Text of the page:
. . . the proper thing for the government to do in the premises would be the placing of all ex-slaves upon a civil pension listing a sum sufficient to enable them to live without the fear of certain want in their old age. The government has suffered them to be taxed as chattel since its organization and as such they have contributed directly to the public support. To right a great wrong the government can do no better, it seems to me, than to make them pensioners for the residue of their existence, especially the aged and dependent.42
Who were The Knights of Labor (KOL) & Their Mistake?

  • secret organization founded in 1869 by Uriah Stephens and five other former members of the Garment Cutters’ Association of Philadelphia

  • not open to bankers, lawyers, stockbrokers, doctors and liquor manufacturers

  • first union to attempt to unionize women and African-Americans on a national scale

  • went into decline after the formation of American Federation of Labour in 1886

  • organized African Americans in its membership. The KOL grew from 200,000 in 1879 to one million in 1896

  • in 1886 there were 60,000 African American members out of a membership of 700,000; by 1896 there were 90,000 African American members.

  • Their mistakes were they had too many strikes at the same time that were unsuccessful and businesses through goons broke the back of the union.43

Who Was Booker T. Washington?

  • born 1856

  • passed exam to get into Hampton Institute, convinced Dr. Armstrong that he should have a scholarship, and worked as a janitor to pay for school

  • graduated and got his PhD in 1875

  • began teaching at Hampton to teach Native Americans


  • given opportunity to be president of the Tuskegee Institute Industrial Education College

  • encouraged students not to bother whites


  • in 1895 at Atlanta, Georgia, Washington made a highly controversial speech on the place of the African Americans in American life. It was denounced by the African American leaders, including W. E. B. DuBois. He emerged as the first spokesmen for African Americans since Frederick Douglas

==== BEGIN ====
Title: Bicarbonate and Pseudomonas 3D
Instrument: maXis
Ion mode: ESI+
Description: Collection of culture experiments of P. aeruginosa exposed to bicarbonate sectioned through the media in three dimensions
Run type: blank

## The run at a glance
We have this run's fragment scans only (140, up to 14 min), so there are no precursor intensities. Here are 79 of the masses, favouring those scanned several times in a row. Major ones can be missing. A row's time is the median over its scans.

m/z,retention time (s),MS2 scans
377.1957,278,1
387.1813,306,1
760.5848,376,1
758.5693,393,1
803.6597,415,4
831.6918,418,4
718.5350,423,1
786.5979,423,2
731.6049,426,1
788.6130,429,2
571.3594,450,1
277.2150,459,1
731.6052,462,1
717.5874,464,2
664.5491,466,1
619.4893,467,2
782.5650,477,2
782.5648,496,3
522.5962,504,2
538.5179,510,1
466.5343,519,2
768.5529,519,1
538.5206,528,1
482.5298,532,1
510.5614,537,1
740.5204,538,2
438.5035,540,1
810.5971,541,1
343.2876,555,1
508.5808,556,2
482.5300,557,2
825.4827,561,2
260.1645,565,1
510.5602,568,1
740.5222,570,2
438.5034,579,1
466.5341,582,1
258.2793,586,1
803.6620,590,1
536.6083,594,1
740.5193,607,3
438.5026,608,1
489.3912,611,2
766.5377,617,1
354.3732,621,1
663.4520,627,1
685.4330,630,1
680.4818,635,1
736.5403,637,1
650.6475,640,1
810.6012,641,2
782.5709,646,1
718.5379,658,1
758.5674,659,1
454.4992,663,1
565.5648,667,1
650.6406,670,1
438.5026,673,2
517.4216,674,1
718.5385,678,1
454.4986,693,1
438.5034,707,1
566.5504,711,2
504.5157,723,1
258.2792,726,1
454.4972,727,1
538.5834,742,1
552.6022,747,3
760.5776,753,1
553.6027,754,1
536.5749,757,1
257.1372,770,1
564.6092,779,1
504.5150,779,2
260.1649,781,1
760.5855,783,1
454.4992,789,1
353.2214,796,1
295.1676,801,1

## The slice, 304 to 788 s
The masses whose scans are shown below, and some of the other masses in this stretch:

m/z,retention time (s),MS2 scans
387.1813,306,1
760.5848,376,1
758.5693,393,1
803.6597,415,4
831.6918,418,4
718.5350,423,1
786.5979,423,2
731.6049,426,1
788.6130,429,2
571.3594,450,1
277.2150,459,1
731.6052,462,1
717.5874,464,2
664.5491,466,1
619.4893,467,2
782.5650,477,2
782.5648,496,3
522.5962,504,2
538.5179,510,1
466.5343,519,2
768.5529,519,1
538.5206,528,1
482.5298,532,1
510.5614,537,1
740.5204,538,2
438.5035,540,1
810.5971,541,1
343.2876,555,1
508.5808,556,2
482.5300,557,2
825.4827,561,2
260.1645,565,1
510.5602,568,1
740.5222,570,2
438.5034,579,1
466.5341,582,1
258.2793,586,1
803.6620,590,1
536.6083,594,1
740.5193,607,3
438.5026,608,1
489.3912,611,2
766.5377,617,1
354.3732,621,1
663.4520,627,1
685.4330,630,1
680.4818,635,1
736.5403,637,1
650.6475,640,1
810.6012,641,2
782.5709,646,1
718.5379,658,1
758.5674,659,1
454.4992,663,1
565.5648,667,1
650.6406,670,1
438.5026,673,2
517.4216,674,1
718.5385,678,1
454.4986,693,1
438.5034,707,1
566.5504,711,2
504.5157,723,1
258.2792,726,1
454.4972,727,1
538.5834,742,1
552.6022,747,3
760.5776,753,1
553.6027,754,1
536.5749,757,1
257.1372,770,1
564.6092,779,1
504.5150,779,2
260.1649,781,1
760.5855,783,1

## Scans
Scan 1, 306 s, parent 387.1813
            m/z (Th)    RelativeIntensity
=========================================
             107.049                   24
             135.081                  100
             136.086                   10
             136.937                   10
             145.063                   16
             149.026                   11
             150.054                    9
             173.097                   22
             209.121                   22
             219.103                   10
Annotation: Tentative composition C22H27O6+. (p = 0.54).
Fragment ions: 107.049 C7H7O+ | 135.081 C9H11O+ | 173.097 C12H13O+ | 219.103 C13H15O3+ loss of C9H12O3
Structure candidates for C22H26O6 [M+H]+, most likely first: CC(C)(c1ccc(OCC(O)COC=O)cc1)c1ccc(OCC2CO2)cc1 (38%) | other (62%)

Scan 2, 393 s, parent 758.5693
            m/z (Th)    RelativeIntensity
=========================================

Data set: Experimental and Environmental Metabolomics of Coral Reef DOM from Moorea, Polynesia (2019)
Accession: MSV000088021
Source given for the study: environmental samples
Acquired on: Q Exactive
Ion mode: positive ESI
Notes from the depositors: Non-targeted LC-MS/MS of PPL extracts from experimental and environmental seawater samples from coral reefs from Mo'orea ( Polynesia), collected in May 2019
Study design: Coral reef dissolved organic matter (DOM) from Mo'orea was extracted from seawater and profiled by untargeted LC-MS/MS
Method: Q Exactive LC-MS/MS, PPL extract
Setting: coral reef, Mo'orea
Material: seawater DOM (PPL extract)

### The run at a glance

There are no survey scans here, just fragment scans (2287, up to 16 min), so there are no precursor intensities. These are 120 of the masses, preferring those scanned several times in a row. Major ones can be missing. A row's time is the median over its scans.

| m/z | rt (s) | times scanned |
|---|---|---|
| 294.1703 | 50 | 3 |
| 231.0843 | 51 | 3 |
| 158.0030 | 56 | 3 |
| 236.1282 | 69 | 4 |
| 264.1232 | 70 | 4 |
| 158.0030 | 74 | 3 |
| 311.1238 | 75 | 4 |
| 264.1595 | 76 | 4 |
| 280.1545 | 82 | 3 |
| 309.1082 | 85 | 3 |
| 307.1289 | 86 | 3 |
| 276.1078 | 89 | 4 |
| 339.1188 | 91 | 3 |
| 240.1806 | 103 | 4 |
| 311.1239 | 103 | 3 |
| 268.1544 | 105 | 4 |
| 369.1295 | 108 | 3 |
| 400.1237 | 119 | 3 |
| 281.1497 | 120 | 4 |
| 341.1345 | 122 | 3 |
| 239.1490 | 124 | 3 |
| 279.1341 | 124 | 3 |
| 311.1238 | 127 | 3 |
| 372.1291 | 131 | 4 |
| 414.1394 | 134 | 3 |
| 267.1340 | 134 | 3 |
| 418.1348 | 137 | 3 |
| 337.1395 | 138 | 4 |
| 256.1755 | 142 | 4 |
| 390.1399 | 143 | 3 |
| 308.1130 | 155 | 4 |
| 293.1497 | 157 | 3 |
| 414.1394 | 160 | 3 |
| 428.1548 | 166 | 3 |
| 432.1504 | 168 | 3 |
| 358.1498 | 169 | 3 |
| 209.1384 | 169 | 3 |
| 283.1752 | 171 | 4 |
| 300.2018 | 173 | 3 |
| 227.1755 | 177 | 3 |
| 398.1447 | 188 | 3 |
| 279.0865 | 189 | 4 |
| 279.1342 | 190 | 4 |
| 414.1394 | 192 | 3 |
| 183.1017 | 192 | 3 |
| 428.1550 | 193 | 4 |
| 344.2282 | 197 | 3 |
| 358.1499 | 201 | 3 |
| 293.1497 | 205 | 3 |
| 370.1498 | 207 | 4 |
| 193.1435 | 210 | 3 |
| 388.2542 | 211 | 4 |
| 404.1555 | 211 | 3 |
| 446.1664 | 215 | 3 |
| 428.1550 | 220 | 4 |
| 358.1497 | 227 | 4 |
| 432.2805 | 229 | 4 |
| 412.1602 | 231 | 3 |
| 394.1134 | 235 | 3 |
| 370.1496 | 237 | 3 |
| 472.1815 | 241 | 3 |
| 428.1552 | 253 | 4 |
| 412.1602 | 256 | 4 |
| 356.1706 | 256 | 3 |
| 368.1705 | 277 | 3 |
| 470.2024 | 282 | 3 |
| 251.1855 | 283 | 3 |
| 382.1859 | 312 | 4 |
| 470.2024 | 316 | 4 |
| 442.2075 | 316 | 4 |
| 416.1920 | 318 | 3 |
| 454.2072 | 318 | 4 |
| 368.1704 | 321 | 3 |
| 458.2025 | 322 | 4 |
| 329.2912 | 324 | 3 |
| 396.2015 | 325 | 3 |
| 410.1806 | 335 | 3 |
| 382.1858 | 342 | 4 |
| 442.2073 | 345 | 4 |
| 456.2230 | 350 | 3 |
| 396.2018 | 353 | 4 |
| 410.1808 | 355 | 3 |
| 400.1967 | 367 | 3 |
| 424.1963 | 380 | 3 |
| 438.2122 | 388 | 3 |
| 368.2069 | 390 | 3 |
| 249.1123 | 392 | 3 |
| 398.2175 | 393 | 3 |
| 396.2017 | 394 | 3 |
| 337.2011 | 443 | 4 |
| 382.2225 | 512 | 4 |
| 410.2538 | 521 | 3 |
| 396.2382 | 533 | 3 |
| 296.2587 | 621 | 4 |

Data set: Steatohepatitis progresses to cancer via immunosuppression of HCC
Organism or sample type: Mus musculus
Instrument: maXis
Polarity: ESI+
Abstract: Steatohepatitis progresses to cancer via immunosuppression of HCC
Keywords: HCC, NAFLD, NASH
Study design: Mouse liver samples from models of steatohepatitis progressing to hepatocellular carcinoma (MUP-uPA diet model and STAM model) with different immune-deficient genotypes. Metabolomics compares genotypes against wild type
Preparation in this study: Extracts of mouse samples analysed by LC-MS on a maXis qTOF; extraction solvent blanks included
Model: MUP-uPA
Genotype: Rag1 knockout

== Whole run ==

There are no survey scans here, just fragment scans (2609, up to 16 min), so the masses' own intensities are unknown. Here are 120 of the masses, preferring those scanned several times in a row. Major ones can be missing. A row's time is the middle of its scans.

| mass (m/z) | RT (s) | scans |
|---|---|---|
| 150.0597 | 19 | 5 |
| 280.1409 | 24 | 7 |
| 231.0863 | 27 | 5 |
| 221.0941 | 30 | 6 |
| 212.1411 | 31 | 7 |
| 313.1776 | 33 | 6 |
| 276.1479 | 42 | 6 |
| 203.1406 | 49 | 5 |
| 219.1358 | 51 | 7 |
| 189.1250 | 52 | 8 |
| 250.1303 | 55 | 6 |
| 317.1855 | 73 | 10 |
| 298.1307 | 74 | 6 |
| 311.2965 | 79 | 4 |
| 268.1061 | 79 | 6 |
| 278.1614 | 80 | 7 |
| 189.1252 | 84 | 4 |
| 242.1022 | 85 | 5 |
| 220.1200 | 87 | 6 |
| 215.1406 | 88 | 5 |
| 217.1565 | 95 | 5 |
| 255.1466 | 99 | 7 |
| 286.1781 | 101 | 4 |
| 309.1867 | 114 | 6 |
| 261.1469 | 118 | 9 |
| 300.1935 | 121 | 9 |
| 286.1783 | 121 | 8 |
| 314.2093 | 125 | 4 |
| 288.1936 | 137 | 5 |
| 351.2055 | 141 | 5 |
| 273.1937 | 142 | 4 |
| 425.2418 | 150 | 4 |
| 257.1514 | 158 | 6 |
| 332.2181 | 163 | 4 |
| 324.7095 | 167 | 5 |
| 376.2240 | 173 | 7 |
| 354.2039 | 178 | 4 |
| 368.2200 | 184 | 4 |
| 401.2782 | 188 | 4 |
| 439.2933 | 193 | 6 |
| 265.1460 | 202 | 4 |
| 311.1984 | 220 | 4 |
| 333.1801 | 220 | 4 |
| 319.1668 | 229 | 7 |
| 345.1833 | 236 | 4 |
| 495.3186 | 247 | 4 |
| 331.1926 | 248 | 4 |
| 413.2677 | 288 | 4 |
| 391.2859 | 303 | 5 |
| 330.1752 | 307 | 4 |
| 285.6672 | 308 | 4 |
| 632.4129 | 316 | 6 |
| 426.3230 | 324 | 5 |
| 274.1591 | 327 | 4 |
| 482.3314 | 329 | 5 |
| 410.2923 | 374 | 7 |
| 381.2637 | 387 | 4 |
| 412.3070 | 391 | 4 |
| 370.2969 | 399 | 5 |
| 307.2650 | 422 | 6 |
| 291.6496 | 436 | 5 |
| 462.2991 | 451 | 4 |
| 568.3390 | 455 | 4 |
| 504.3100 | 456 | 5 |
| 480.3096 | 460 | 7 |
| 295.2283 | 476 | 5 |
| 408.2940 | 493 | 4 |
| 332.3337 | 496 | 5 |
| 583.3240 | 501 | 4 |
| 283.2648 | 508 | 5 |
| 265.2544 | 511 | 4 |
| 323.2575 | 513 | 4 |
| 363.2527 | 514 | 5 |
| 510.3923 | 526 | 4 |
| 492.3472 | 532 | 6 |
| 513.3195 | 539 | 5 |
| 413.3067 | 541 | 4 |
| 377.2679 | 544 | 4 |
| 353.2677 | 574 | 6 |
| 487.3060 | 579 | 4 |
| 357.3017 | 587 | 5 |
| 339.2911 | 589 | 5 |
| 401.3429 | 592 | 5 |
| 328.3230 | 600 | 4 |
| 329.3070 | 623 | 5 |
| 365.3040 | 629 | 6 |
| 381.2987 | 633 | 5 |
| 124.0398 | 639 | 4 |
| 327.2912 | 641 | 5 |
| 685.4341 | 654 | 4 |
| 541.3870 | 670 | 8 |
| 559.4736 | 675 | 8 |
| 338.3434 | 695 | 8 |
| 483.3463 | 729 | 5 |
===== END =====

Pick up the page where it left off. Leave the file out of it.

• was the organizer of the National Negro Business League44

Booker T. Washington in 1895 urged that African-Americans stay in their land and try to advance there. He incorrectly stated that we should not strive for political rights. He accurately indicated though that the tempting Northern economic benefits would be short lived. His efforts established and maintained some African-American trade schools and universities.

Between 1882 and 1968, 4,743 lynchings were recorded, including fifty African American women between 1889 and 1889 and 1980.45
In the 1890’s the average number of African-Americans lynched were 111 per year with highest being in 1892 (161 lynchings) and 1894 (134). Mississippi had the highest rate leading the nation of a recorded total of 539 African-Americans lynched between 1882 to 1968.46
Who was Benjamin “PAP” Singleton ?

  • called himself the “Father of the Black Exodus”

  • made a living building cabinets and coffins

  • preached to former-slaves about going west to farm & own federal Homestead lands

  • called a convention in order to start the “Black Exodus”

  • the convention formed the Tennessee Emigration Society

  • established a colony at Dunlap, Morris County, Kansas, in June of 1879

  • 1882 Black Exodus had stopped

  • died out West during the late 1880s and was buried in an unidentified grave.47

Who was Edward Blyden?

  • Liberian born in St. Thomas, moved to U.S. in 1850 to become a clergyman, but was turned down because of his race when he tried to enter theological college, so he emigrated to Liberia in 1851

  • statesman, educator

  • became an able handy linguist, classicist, theologian, historian, and sociologist

  • Secretary of State in Liberia

  • 1885 unsuccessful candidate for the Liberian presidency

  • 1901-1906 director of Moslem education trying to build bridge of communication between the Moslem and Christian communities

  • Produced more than two dozen pamphlets and books and edited many African American magazines.48

Who was Alexander Crummell?

  • Born March 3, 1819 in New York City.

  • Parents: Boston Crummell and Charity (Hicks) Crummell born to free African parents